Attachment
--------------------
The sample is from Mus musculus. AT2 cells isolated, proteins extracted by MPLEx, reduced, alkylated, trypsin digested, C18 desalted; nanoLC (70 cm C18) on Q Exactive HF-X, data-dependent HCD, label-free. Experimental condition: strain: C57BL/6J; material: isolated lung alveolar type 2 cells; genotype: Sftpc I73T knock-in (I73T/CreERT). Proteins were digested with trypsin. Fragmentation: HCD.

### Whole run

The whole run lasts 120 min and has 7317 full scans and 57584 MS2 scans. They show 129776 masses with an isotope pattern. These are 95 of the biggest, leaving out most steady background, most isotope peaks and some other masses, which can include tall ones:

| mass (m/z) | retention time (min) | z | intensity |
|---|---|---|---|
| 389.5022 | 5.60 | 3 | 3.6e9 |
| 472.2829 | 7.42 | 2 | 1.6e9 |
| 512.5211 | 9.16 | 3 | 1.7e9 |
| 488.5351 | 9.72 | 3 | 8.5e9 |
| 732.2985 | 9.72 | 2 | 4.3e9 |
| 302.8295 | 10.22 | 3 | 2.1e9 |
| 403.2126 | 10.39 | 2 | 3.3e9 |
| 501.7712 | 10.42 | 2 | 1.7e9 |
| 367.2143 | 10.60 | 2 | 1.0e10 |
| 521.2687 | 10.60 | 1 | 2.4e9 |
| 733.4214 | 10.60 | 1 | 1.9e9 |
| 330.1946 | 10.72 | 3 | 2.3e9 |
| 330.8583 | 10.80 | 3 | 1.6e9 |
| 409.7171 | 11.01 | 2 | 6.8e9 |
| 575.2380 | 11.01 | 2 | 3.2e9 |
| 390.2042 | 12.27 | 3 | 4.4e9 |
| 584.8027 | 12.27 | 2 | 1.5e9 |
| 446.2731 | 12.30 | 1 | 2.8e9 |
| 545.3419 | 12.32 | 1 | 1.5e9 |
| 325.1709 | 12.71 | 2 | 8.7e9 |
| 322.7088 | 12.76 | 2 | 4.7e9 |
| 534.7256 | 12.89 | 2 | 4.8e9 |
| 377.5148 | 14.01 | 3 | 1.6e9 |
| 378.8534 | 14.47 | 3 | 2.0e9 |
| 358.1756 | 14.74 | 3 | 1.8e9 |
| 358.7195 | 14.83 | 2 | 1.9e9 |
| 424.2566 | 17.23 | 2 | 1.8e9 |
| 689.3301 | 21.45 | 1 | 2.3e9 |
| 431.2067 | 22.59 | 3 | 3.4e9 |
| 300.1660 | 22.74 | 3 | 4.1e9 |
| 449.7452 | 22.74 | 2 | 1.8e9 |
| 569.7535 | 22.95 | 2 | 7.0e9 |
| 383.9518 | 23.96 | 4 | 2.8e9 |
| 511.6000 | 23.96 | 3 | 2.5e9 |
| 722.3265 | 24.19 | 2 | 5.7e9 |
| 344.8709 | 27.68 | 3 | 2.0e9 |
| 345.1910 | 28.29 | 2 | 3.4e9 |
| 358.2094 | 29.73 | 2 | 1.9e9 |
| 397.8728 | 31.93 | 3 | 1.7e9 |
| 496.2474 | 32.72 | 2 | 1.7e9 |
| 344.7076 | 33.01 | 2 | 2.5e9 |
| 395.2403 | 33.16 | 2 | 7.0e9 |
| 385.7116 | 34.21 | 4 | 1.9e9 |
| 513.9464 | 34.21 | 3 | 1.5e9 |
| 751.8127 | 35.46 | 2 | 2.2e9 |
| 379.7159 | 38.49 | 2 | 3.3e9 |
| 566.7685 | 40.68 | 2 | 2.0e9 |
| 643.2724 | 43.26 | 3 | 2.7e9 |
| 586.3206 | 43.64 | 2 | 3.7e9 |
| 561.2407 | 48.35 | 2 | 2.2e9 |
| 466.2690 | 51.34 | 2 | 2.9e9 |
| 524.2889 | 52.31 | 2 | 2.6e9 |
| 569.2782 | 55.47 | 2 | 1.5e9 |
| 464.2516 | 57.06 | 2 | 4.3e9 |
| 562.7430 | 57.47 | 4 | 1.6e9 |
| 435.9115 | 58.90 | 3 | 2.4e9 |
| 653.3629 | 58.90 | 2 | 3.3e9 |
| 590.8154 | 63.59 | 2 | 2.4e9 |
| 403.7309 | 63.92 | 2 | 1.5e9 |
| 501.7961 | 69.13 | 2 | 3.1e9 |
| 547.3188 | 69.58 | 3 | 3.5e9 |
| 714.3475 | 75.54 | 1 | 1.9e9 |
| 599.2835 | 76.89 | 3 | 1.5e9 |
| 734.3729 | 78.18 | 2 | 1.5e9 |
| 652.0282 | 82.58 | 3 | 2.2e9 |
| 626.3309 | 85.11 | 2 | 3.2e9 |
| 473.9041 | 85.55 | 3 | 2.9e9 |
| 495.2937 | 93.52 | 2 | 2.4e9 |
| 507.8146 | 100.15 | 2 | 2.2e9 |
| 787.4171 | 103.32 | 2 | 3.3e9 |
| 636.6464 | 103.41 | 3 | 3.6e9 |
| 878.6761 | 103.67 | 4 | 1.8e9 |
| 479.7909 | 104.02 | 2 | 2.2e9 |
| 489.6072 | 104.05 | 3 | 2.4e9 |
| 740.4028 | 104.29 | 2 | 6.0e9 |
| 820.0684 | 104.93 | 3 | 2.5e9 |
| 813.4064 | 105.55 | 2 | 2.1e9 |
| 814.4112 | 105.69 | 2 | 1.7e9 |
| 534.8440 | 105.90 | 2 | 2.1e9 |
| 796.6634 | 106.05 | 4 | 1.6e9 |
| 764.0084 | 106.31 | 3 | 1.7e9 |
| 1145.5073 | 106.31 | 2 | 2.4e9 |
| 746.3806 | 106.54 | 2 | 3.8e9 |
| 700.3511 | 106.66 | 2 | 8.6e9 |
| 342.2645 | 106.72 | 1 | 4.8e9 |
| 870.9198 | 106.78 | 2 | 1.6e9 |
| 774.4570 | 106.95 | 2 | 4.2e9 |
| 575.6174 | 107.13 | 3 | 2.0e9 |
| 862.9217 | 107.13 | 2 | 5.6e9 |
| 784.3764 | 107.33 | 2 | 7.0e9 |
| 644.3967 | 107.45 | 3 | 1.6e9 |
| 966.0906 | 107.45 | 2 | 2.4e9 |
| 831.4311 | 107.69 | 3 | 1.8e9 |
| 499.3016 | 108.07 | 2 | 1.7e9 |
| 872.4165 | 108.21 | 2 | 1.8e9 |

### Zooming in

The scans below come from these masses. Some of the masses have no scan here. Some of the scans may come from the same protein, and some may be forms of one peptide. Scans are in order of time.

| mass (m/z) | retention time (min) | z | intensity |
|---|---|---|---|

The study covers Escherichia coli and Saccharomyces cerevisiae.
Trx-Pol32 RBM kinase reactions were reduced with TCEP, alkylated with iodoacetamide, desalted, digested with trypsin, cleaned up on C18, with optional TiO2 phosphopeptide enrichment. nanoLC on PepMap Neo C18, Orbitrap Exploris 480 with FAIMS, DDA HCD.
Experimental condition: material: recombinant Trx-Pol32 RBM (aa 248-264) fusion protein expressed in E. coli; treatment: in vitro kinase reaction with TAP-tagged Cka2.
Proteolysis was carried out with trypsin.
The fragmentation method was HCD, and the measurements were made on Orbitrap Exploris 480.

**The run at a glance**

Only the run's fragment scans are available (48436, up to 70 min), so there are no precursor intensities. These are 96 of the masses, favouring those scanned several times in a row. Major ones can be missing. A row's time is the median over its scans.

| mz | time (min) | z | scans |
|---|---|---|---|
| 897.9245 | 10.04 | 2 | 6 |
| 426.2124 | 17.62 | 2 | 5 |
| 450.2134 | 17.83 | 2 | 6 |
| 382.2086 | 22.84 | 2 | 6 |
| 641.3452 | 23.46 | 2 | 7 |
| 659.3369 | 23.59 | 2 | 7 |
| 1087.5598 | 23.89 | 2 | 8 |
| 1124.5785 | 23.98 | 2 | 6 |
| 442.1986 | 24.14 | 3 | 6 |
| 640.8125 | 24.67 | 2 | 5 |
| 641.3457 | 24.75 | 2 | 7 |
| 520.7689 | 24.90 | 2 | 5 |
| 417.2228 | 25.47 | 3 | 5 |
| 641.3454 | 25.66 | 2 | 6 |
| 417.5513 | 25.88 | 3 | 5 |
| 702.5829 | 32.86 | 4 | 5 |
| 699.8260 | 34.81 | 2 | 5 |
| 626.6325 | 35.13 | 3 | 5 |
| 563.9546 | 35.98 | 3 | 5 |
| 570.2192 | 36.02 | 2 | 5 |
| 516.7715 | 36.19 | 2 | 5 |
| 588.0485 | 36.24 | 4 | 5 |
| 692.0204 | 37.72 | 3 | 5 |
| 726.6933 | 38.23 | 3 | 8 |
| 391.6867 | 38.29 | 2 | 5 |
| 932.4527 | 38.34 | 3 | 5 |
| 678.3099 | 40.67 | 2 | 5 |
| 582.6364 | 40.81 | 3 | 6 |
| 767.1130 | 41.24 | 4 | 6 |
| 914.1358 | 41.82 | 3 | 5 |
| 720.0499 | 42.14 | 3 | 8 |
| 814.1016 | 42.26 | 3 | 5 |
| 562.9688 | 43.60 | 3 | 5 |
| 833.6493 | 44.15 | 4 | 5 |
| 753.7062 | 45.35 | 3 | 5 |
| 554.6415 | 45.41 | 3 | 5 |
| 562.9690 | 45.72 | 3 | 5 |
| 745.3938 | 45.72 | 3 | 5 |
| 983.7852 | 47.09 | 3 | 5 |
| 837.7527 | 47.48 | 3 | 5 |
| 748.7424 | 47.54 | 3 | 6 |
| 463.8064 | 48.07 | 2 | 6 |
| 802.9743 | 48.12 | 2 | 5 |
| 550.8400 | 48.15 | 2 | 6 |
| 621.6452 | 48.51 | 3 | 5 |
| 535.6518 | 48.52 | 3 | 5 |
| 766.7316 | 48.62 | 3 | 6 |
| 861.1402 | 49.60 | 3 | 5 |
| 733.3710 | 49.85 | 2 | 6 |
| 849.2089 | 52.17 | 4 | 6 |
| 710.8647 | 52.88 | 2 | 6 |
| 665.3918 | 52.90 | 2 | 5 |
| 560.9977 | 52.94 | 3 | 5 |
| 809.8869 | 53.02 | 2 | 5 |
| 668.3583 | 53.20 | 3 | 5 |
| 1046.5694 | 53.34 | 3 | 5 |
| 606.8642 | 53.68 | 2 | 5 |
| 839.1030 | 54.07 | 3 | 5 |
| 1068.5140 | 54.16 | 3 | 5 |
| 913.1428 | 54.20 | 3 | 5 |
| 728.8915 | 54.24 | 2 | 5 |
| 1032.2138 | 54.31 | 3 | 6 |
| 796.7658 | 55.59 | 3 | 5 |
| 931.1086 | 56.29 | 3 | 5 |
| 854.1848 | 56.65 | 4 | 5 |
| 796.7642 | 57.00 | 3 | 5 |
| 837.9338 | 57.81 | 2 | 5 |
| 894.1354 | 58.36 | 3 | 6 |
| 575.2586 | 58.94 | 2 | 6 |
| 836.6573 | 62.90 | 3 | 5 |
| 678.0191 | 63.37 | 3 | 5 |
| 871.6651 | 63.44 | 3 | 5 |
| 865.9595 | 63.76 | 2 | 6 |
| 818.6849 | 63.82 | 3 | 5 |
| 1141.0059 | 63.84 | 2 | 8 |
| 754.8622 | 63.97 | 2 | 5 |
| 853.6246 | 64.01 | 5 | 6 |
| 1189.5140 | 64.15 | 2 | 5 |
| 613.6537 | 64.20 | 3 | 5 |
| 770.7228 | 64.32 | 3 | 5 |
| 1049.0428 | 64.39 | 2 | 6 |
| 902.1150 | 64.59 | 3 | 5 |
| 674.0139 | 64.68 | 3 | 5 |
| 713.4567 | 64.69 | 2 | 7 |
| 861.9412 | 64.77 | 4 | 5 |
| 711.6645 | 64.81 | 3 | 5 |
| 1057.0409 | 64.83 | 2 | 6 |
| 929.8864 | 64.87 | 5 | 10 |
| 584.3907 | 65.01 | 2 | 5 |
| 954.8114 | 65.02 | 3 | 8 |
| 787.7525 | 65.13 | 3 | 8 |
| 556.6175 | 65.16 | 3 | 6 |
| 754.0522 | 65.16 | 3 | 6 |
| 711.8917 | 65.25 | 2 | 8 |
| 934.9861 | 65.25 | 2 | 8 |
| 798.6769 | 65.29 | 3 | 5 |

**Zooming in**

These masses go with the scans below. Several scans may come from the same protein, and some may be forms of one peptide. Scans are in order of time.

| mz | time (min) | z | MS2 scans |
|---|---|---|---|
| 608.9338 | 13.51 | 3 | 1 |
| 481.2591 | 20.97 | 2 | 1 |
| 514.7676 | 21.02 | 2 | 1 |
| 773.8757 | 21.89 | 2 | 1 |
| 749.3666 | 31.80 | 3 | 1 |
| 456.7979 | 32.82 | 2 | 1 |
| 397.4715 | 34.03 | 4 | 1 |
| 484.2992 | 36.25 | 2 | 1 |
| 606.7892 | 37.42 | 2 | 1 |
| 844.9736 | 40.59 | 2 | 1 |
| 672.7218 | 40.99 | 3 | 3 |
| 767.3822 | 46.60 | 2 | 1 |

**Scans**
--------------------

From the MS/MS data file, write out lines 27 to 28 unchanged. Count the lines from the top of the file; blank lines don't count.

| 534.7256 | 12.89 | 2 | 4.8e9 |
| 377.5148 | 14.01 | 3 | 1.6e9 |